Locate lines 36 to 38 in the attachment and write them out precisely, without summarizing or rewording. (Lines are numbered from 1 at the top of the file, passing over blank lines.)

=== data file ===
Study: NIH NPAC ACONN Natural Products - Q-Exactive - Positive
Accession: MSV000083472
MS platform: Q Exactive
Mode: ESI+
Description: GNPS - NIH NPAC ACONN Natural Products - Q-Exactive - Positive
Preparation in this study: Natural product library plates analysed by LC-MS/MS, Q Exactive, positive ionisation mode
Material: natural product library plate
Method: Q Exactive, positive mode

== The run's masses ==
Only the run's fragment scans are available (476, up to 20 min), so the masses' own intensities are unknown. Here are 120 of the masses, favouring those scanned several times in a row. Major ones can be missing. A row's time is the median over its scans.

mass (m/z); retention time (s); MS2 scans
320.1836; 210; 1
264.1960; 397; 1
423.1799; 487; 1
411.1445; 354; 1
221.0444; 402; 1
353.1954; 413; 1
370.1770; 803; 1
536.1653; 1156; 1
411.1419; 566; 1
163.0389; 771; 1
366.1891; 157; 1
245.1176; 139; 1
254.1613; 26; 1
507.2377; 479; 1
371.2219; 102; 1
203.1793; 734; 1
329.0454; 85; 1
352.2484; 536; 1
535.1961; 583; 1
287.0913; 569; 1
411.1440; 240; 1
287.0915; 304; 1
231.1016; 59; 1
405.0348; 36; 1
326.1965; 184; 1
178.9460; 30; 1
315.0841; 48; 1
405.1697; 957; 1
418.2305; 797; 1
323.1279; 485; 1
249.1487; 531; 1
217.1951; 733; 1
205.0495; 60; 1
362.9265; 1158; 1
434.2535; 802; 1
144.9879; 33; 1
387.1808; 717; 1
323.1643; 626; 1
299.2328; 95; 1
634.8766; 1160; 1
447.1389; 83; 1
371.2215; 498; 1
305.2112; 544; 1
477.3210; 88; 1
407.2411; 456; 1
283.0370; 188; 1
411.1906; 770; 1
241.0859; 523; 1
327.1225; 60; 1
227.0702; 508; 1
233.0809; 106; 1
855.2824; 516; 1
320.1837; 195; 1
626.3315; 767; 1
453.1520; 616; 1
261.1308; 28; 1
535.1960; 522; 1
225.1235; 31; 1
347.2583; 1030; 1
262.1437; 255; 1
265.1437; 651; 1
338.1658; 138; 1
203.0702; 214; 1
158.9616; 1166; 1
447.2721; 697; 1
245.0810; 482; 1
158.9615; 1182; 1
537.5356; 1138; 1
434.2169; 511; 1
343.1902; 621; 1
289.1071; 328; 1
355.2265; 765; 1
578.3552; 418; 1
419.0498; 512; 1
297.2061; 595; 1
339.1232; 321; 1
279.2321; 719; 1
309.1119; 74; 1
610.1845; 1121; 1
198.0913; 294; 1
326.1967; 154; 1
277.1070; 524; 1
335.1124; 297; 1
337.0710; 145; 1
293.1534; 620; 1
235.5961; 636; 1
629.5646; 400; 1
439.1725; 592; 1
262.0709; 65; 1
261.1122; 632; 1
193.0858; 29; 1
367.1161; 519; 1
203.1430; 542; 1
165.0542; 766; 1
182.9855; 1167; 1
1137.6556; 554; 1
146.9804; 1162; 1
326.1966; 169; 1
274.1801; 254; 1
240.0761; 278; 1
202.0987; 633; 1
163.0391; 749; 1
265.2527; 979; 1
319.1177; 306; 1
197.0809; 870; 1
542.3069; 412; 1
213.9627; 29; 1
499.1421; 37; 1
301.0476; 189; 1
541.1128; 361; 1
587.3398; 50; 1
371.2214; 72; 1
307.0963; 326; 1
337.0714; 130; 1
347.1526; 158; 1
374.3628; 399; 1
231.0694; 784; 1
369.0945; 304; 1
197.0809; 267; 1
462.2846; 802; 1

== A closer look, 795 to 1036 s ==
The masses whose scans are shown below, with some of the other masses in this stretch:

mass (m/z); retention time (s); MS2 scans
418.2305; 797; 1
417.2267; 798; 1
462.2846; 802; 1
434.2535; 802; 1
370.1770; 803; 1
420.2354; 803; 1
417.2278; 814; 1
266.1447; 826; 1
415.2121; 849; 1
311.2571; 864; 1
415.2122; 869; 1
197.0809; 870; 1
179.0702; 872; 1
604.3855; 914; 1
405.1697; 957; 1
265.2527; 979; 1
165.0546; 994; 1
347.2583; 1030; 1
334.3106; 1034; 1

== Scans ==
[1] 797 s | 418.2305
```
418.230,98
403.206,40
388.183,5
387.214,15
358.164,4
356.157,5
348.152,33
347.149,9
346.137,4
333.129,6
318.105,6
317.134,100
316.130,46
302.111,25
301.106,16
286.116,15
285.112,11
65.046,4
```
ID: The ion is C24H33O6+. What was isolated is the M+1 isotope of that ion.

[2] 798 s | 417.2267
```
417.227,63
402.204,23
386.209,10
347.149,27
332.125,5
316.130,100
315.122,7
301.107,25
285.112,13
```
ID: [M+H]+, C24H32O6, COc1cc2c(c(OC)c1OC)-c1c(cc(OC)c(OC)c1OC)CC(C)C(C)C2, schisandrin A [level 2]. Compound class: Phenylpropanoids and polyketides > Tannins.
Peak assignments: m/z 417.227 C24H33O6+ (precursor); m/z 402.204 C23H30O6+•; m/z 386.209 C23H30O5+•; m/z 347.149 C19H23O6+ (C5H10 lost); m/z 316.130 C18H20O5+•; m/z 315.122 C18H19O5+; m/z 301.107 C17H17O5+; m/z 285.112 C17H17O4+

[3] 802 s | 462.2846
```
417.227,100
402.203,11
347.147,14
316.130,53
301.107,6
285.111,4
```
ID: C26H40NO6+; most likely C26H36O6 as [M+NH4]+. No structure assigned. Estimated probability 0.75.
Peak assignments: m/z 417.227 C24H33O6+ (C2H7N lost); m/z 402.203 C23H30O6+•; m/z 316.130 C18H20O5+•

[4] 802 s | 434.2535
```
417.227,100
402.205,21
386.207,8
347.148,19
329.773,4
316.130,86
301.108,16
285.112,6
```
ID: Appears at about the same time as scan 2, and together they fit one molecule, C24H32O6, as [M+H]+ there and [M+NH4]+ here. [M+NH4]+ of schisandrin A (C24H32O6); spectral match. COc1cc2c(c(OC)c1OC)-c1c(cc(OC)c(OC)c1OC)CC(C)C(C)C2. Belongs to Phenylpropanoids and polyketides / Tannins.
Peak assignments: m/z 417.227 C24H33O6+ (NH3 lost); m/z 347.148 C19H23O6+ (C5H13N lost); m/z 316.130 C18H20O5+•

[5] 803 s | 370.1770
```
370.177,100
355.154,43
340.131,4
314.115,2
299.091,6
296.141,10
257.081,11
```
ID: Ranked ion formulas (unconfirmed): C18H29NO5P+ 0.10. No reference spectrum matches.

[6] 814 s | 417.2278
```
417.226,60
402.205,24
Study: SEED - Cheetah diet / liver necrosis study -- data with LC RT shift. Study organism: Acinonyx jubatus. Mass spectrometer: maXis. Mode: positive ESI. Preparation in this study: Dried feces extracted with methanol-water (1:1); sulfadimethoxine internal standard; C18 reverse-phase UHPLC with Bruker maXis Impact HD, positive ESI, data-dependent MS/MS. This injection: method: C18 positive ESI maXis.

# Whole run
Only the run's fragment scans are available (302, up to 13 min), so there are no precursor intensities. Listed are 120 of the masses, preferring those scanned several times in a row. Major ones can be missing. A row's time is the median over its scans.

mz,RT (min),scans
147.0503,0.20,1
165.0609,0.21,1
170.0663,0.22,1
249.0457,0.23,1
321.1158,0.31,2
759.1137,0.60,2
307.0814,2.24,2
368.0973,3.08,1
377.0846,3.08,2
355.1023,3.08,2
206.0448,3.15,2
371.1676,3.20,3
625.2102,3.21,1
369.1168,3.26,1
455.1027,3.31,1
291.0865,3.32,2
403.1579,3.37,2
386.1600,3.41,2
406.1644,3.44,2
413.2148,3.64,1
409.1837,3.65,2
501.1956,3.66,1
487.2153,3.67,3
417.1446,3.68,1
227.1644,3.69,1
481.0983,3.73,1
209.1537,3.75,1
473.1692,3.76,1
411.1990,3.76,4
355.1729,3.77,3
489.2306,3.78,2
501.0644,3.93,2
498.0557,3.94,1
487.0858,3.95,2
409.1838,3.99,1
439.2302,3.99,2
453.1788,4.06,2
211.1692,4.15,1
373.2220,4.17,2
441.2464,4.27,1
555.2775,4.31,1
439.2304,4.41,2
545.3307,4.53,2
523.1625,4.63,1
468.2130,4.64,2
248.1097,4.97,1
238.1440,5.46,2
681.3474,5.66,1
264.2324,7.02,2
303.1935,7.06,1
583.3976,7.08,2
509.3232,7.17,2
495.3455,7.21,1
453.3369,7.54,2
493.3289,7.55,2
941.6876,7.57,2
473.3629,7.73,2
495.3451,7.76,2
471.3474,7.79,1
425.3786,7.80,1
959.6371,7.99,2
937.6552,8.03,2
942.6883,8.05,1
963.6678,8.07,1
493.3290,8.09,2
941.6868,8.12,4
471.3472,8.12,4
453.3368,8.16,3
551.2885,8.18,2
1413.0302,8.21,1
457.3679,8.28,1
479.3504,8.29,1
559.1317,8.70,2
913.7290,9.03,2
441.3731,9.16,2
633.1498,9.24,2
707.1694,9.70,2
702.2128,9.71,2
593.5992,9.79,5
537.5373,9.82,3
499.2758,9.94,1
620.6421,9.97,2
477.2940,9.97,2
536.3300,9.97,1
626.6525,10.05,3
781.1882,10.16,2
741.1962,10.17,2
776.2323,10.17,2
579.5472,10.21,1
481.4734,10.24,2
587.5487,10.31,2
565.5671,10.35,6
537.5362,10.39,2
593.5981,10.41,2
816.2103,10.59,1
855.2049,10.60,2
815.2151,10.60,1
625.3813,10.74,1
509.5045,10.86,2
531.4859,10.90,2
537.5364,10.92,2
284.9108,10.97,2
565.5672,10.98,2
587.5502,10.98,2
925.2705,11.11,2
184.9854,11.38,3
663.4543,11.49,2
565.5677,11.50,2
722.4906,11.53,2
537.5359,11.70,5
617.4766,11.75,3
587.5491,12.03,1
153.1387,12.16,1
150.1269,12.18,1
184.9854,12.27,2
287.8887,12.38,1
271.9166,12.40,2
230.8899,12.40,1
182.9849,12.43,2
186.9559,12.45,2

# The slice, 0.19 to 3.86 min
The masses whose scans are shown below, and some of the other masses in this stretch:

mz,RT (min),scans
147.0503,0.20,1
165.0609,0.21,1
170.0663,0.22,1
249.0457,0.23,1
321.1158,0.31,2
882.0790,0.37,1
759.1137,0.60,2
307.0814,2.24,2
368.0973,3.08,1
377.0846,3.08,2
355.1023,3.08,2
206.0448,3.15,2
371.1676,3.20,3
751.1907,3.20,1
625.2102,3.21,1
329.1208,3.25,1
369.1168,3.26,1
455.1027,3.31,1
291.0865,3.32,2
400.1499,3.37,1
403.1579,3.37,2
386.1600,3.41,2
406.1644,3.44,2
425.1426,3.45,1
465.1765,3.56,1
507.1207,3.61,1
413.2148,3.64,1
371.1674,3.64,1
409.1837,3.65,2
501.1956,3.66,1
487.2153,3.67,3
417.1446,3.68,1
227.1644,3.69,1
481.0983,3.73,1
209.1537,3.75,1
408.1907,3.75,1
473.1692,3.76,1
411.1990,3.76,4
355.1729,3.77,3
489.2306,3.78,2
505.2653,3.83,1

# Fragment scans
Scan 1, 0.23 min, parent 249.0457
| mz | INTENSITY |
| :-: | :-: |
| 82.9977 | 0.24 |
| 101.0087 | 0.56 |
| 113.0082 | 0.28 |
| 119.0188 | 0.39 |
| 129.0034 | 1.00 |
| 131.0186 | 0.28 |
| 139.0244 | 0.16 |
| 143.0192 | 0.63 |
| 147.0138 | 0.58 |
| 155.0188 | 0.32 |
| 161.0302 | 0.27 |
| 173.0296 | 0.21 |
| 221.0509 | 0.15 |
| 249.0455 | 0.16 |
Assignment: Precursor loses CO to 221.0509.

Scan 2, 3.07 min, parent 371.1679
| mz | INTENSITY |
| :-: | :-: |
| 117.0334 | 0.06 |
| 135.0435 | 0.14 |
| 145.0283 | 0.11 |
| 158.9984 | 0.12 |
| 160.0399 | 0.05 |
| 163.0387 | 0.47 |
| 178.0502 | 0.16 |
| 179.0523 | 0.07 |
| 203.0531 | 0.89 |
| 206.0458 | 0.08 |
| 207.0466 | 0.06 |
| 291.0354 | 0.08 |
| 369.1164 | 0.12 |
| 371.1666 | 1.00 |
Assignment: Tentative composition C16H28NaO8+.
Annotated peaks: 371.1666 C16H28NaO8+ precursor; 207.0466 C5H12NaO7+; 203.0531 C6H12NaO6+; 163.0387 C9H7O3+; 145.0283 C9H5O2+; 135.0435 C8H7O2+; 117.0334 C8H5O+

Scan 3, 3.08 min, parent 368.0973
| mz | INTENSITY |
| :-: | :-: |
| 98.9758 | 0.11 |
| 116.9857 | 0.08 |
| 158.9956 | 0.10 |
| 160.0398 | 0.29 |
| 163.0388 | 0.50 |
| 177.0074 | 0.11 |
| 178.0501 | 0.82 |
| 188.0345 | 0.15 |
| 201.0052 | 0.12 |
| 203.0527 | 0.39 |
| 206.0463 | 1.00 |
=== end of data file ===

326.1965; 184; 1
178.9460; 30; 1
315.0841; 48; 1